While the cover of this month’s Vogue India features Bollywood’s new brigade of talent, what lies inside is a Chennai special. Stories on our city, its charms and the people that are proud to call it home. And what better way to celebrate this issue than by getting to know Chennai’s flag bearers, on a more personal level.
The setting was The Flying Elephant at Park Hyatt, a ladies lunch hosted by Vogue, giving us the chance to meet Priya Tanna, the editor and Oona Dhabhar, marketing director, Conde Nast India. The dress code for the afternoon was ‘a touch of Chennai’ and the ladies had fun interpreting the theme.
Anaka Narayan of Brass Tacks chose to wear her own brand, while Kiran Rao chose a flowy piece adorned with Tamil text. Some went all out sporting silk saris, traditional jewellery and jasmine in their hair. Everyone got to mingle and sample a range of wines and fruity cocktails before we moved upstairs for a relaxed sit-down lunch.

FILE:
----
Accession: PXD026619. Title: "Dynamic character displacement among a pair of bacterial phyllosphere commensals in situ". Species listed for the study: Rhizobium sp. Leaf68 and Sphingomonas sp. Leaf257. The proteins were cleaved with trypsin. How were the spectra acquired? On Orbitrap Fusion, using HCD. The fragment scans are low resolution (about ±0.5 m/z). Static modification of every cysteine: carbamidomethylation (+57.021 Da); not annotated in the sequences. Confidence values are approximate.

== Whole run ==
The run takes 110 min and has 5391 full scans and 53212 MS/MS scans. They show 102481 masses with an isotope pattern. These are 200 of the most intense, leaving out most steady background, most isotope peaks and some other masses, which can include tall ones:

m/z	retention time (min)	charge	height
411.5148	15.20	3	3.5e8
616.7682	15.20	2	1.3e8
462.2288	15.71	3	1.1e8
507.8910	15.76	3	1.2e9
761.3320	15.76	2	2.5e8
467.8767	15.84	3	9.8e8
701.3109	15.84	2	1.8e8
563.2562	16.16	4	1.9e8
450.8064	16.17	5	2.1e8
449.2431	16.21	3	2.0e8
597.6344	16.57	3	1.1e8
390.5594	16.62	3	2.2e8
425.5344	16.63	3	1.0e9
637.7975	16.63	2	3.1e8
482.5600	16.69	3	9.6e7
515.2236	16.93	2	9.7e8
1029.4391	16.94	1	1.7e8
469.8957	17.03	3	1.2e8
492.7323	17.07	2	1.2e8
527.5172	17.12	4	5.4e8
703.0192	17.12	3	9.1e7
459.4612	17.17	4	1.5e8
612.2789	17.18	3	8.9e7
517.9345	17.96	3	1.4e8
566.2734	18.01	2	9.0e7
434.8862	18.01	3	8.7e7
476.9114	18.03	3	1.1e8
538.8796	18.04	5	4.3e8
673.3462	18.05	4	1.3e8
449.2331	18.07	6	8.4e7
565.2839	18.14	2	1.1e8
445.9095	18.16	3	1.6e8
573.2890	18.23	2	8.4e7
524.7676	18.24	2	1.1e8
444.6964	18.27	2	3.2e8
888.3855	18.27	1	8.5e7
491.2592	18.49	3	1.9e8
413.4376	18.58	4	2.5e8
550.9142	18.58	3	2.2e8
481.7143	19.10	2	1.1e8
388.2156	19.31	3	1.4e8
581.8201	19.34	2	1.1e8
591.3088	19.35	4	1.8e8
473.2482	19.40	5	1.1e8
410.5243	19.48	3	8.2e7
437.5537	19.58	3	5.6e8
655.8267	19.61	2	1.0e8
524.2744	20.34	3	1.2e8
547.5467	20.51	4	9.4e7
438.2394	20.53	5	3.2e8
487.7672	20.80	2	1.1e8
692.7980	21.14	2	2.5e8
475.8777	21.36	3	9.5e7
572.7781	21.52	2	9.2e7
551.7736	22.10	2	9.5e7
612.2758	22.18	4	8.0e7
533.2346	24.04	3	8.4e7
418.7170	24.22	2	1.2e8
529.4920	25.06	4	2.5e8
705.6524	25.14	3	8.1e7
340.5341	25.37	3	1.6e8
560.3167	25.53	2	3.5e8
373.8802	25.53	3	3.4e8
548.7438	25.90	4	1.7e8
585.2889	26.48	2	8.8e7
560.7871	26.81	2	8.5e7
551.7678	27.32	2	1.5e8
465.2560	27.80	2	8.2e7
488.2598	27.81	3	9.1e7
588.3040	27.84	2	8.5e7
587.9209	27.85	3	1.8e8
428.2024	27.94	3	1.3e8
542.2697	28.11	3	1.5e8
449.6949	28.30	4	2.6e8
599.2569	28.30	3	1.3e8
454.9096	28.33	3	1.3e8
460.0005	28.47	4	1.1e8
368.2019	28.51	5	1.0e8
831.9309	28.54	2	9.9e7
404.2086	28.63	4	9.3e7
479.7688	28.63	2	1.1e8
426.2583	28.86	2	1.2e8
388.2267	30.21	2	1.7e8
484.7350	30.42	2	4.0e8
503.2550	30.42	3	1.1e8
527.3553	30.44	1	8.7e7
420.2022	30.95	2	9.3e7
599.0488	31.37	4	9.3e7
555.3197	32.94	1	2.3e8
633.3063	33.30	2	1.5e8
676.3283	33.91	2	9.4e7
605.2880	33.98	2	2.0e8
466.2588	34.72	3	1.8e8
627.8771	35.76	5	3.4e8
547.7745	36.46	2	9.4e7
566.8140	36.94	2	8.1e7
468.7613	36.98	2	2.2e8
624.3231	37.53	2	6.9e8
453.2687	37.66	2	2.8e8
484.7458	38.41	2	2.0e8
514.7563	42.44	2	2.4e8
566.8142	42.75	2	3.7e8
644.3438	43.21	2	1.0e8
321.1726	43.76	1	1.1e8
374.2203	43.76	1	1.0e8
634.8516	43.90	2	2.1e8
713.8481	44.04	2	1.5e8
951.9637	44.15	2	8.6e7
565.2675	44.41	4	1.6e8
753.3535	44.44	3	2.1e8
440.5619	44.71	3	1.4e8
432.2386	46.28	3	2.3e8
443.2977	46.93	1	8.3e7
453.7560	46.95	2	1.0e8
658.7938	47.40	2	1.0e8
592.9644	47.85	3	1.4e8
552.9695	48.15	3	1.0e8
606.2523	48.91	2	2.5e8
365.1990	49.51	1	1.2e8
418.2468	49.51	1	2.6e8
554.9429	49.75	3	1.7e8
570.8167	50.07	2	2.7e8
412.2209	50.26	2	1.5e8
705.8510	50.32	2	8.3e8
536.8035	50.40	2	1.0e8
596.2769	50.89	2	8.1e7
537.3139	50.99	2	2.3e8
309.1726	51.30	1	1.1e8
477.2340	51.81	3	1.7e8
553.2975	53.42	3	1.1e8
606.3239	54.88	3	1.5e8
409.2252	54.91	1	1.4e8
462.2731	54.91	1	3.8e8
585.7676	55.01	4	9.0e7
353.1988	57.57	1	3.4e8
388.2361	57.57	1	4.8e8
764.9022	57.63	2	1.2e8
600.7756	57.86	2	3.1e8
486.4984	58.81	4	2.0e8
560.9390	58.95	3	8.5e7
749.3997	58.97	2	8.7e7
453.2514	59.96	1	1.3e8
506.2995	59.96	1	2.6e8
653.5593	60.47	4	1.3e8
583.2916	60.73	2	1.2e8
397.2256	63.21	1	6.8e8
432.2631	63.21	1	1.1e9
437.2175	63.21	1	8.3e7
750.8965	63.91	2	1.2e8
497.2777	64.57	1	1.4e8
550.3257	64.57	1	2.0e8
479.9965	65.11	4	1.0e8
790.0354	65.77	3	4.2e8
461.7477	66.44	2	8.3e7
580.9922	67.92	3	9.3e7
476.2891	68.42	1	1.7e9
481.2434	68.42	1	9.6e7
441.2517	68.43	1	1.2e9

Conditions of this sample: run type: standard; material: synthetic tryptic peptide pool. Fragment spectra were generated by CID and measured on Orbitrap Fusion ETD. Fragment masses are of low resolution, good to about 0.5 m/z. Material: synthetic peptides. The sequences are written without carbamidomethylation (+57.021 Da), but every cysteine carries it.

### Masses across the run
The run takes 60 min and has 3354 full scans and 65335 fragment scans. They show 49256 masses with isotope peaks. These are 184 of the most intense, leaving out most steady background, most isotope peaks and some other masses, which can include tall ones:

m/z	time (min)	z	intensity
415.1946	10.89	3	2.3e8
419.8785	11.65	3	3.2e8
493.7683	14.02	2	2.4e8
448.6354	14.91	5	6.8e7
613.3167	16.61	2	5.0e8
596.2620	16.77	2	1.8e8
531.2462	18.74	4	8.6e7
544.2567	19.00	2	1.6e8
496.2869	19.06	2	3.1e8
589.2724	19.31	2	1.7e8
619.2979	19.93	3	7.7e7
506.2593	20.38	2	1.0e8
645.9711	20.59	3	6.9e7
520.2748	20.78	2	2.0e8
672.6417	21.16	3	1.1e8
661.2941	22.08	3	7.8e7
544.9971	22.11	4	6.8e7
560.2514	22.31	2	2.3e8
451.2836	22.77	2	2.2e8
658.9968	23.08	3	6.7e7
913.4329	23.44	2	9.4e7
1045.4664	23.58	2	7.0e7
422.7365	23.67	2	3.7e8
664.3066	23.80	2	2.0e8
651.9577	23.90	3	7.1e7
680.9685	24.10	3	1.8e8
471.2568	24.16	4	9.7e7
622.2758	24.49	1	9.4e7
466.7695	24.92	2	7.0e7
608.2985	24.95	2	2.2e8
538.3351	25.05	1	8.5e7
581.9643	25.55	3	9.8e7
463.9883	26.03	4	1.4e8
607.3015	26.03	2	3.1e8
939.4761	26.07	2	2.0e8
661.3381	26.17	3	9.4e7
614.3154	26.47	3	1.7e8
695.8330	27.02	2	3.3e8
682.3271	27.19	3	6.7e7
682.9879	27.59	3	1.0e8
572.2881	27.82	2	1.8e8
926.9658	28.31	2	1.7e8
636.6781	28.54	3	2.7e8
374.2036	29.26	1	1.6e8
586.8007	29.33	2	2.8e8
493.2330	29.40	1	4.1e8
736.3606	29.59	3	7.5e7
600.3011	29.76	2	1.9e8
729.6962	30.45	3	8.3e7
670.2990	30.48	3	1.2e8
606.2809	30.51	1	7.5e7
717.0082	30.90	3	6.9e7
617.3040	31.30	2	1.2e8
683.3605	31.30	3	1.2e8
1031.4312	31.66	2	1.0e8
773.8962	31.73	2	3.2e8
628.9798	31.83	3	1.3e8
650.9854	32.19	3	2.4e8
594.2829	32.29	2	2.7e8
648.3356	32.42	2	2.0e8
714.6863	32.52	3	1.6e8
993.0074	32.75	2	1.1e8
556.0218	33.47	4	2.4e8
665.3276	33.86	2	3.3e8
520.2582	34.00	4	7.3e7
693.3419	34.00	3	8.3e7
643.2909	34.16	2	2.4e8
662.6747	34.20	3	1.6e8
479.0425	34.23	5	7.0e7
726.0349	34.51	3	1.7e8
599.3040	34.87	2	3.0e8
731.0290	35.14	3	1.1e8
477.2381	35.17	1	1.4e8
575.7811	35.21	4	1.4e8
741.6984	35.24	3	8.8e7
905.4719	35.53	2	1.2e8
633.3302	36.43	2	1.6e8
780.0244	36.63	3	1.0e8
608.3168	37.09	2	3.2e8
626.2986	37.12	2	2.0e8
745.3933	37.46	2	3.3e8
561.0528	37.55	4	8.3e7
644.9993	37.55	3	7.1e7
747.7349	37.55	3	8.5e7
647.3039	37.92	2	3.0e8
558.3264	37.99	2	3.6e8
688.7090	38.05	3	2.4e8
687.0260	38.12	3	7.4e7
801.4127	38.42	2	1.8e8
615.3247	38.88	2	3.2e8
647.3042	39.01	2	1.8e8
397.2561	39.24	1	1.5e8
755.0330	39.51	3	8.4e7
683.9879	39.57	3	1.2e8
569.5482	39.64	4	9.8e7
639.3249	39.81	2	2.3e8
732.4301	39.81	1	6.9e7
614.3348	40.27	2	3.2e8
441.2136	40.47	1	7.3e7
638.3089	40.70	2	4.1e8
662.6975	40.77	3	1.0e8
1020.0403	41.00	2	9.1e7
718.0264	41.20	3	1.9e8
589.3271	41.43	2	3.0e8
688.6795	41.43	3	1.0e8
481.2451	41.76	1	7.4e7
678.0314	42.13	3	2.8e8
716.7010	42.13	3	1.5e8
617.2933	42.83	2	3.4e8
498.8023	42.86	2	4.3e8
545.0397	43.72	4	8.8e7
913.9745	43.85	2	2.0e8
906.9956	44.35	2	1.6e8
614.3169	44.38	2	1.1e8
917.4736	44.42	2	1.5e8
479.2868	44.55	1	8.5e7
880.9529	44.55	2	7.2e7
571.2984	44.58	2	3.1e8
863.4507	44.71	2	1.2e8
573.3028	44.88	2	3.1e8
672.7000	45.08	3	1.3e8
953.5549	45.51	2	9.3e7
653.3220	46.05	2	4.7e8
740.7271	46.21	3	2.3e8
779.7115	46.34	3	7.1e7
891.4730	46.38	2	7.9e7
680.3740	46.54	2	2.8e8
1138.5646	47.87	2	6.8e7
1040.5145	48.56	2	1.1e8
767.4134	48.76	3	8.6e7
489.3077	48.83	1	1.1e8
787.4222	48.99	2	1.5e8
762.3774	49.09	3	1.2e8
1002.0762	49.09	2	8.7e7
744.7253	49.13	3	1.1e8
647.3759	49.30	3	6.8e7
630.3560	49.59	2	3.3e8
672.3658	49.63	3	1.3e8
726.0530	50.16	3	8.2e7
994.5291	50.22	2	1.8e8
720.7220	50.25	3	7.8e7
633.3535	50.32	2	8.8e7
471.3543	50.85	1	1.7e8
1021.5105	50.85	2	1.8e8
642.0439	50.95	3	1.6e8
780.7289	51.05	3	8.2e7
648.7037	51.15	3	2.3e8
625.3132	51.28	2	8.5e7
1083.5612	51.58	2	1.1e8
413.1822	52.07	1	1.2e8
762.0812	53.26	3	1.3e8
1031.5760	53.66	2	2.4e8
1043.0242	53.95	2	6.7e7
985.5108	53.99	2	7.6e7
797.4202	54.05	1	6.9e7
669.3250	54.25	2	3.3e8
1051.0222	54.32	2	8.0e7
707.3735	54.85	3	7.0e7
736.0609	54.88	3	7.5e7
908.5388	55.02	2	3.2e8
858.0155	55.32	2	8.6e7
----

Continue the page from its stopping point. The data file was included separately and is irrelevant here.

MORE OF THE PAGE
Commenting on this special issue, Priya said that for the first time in Vogue India’s six-year run, they’ve turned the spotlight on Chennai, to pay homage to the rich tapestry of the city. And to their delight they found it glistening with fabulous homes, art and design.Notes were exchanged through the meal, while Priya kept us entertained with stories from over the years. We slowly worked our way through course after course, while our glasses seemed to magically stay full. As we nibbled on desserts, our hosts promised to keep in touch and be back soon.
It might have been all about the ladies during the week, but the focus shifted to the gentlemen over the weekend. Evoluzione hosted a bespoke session with Whitcomb and Shaftesbury and their master craftsman John McCabe from Lindon’s iconic Savile Row. With over 40 years in the business, John was happy to give a select group of gentlemen, his expert opinion and made-to-measure perfection.
Mahesh Ramakrishnan, one half of the sibling duo behind the brand, said that Chennai was an exciting market for them. Not just for the interest that people take when it comes to dressing up, but for the variety that Indian clothes offer as well. As you can imagine, being amongst the best would include working with a variety of celebrities, from actors to politicians. Ask them how they manage finicky clients and they laugh it off with a “it’s all part of the job.” As for simple style tips, they advise balance, the rules of patterns and, of course, never compete with your wife.
— Paloma Rao (firstname.lastname@example.org)